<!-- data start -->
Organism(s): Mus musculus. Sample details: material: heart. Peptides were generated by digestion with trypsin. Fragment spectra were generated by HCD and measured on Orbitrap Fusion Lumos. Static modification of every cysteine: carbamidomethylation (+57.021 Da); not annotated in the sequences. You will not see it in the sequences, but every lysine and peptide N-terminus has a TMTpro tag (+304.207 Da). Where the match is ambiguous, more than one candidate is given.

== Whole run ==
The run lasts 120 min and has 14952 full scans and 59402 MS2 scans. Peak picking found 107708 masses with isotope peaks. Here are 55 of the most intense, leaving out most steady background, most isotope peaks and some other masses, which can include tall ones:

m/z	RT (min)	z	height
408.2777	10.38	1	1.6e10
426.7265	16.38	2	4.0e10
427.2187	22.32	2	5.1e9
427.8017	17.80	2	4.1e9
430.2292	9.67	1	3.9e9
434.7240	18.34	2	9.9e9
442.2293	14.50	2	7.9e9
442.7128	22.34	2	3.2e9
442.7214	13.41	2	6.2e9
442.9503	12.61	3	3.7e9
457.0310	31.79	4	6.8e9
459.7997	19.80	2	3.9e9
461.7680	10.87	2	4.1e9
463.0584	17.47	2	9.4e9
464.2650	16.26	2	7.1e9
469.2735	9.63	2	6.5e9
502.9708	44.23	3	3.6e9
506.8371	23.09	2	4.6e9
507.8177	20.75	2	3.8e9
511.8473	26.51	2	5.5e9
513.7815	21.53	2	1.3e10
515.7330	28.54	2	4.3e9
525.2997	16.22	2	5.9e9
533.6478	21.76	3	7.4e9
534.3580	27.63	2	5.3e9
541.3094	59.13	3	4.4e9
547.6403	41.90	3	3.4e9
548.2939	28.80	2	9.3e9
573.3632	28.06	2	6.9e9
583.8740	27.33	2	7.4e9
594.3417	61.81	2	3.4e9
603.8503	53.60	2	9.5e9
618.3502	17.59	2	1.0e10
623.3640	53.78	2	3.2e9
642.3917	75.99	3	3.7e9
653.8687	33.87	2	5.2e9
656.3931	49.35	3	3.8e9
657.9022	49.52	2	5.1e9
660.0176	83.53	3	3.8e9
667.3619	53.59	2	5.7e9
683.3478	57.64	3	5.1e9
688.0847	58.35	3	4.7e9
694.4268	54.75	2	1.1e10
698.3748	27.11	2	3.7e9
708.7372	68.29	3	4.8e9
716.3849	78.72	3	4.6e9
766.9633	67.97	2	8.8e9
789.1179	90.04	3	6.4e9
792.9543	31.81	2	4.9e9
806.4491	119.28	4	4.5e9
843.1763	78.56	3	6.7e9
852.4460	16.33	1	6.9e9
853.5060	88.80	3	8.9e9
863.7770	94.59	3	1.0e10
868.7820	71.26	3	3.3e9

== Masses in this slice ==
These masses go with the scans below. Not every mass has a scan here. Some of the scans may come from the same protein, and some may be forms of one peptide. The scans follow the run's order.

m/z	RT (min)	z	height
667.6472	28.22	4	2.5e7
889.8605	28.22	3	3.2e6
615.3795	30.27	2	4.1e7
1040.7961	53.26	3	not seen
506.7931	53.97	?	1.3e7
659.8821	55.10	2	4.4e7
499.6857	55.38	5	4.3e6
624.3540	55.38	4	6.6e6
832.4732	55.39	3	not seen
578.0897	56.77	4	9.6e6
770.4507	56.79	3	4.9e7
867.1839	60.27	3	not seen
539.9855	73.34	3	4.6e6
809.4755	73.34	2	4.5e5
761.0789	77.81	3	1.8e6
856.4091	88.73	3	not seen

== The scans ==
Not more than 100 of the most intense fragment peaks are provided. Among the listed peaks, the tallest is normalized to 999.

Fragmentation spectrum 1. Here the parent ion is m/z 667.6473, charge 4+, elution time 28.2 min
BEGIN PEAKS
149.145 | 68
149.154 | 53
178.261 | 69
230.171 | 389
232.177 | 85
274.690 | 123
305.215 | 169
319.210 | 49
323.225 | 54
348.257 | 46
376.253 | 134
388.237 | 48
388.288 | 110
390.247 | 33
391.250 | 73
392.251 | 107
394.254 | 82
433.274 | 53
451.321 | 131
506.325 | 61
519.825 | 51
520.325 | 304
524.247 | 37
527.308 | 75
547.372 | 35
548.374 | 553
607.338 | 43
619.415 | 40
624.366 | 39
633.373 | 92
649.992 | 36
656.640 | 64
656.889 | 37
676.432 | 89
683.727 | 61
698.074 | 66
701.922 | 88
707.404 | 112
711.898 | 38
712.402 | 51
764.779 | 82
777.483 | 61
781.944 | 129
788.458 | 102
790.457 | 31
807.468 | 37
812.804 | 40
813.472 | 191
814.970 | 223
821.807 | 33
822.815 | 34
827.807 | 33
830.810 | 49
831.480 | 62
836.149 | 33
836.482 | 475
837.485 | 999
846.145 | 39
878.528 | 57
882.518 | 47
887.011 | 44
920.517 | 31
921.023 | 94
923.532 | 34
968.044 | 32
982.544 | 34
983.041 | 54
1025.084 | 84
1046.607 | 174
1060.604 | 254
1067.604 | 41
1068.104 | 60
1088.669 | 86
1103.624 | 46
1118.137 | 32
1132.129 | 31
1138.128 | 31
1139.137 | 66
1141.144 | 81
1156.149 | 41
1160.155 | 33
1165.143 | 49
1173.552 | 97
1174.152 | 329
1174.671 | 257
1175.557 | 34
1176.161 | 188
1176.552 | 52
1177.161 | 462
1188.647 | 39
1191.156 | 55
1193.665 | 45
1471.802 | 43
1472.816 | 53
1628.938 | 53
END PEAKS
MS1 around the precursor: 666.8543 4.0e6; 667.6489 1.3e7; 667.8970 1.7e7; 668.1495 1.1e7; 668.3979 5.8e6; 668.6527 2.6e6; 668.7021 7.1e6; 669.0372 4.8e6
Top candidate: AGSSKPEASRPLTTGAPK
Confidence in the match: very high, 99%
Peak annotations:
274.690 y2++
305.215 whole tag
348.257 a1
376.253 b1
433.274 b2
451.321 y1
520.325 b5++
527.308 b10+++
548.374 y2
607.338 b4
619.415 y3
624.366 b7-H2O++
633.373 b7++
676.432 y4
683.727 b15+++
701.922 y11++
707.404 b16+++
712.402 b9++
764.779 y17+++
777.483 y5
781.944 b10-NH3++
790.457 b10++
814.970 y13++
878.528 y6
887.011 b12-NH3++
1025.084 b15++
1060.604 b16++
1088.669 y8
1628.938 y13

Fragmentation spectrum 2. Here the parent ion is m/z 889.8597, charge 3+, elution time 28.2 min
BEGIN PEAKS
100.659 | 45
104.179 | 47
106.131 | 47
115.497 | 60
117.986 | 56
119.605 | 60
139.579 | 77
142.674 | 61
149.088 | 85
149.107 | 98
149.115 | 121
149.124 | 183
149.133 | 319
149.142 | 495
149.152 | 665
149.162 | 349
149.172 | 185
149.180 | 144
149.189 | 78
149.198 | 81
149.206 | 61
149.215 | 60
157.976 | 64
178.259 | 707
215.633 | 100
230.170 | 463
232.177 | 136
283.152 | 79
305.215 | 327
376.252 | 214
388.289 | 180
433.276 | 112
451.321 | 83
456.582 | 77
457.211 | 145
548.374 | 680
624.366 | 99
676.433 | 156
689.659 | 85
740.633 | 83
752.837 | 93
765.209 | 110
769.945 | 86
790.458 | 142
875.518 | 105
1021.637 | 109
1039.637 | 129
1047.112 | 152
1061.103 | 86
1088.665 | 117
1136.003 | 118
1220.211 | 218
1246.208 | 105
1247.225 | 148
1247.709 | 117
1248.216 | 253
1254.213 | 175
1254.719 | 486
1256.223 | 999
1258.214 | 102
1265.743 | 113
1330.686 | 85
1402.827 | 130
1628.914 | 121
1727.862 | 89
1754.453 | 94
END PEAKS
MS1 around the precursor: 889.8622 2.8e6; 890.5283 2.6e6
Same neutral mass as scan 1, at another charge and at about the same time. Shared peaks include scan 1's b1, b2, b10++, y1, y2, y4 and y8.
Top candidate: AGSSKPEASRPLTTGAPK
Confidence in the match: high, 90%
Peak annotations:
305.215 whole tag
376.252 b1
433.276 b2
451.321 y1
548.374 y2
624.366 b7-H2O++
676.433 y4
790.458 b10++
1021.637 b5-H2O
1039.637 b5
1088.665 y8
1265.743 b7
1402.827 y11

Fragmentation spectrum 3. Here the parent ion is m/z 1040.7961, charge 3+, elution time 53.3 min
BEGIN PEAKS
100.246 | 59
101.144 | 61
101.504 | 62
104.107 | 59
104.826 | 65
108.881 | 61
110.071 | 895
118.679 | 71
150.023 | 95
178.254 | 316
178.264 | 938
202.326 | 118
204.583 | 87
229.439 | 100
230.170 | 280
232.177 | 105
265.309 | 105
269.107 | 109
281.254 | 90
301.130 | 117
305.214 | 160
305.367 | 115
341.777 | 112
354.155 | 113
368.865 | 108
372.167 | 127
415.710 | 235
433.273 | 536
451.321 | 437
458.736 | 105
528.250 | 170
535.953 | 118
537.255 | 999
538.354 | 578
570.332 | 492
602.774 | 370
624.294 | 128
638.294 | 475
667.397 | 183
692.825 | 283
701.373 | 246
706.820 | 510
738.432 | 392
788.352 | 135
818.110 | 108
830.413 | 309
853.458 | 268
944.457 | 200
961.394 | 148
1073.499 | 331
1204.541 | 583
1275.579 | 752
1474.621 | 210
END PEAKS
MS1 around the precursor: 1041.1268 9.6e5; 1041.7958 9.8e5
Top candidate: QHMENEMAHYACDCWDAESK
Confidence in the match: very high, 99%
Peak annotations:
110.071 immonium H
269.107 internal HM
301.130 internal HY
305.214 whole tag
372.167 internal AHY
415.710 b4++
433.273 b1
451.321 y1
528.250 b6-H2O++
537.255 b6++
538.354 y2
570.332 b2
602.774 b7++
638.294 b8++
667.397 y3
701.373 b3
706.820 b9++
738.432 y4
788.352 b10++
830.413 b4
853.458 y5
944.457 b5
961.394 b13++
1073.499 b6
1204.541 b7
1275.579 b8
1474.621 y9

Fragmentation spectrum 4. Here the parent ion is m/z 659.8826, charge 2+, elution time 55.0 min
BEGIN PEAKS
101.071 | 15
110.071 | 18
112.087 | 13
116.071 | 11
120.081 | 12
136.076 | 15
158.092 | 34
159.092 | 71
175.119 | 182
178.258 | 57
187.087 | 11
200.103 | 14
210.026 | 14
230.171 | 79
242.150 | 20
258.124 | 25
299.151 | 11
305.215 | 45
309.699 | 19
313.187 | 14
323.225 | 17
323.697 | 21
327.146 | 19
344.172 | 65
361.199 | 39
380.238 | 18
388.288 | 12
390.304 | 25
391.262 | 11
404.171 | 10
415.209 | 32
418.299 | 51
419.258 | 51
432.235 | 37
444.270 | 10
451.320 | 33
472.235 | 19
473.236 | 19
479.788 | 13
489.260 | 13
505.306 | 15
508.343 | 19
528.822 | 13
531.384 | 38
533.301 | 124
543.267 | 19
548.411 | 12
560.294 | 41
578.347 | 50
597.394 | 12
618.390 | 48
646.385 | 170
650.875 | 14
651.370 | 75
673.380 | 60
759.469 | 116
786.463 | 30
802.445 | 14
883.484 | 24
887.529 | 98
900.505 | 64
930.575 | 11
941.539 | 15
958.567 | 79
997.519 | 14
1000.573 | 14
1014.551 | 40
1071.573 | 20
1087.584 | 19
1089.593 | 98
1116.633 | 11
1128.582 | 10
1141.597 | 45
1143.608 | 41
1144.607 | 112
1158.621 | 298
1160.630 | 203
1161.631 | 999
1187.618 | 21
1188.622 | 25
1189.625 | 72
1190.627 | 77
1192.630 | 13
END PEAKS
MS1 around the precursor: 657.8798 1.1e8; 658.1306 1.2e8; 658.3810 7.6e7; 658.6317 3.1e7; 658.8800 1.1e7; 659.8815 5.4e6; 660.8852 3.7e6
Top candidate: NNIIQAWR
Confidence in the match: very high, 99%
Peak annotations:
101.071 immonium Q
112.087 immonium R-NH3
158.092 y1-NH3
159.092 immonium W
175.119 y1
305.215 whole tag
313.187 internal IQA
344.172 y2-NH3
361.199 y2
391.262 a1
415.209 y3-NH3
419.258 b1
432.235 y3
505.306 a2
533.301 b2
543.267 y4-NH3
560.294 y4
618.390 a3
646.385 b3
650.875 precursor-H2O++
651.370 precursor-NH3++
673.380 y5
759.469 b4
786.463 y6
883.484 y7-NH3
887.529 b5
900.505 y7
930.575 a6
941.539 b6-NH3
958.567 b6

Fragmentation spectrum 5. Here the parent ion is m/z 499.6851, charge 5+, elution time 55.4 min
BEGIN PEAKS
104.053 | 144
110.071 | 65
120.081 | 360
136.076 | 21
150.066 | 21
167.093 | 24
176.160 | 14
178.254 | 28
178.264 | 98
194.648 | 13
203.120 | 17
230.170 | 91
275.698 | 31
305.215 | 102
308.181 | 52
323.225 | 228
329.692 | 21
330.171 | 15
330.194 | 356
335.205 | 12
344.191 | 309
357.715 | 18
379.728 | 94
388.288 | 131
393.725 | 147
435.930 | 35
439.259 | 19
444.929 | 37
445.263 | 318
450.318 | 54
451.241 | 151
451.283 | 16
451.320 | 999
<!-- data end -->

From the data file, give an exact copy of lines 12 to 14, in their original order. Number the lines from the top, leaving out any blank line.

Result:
442.7128	22.34	2	3.2e9
442.7214	13.41	2	6.2e9
442.9503	12.61	3	3.7e9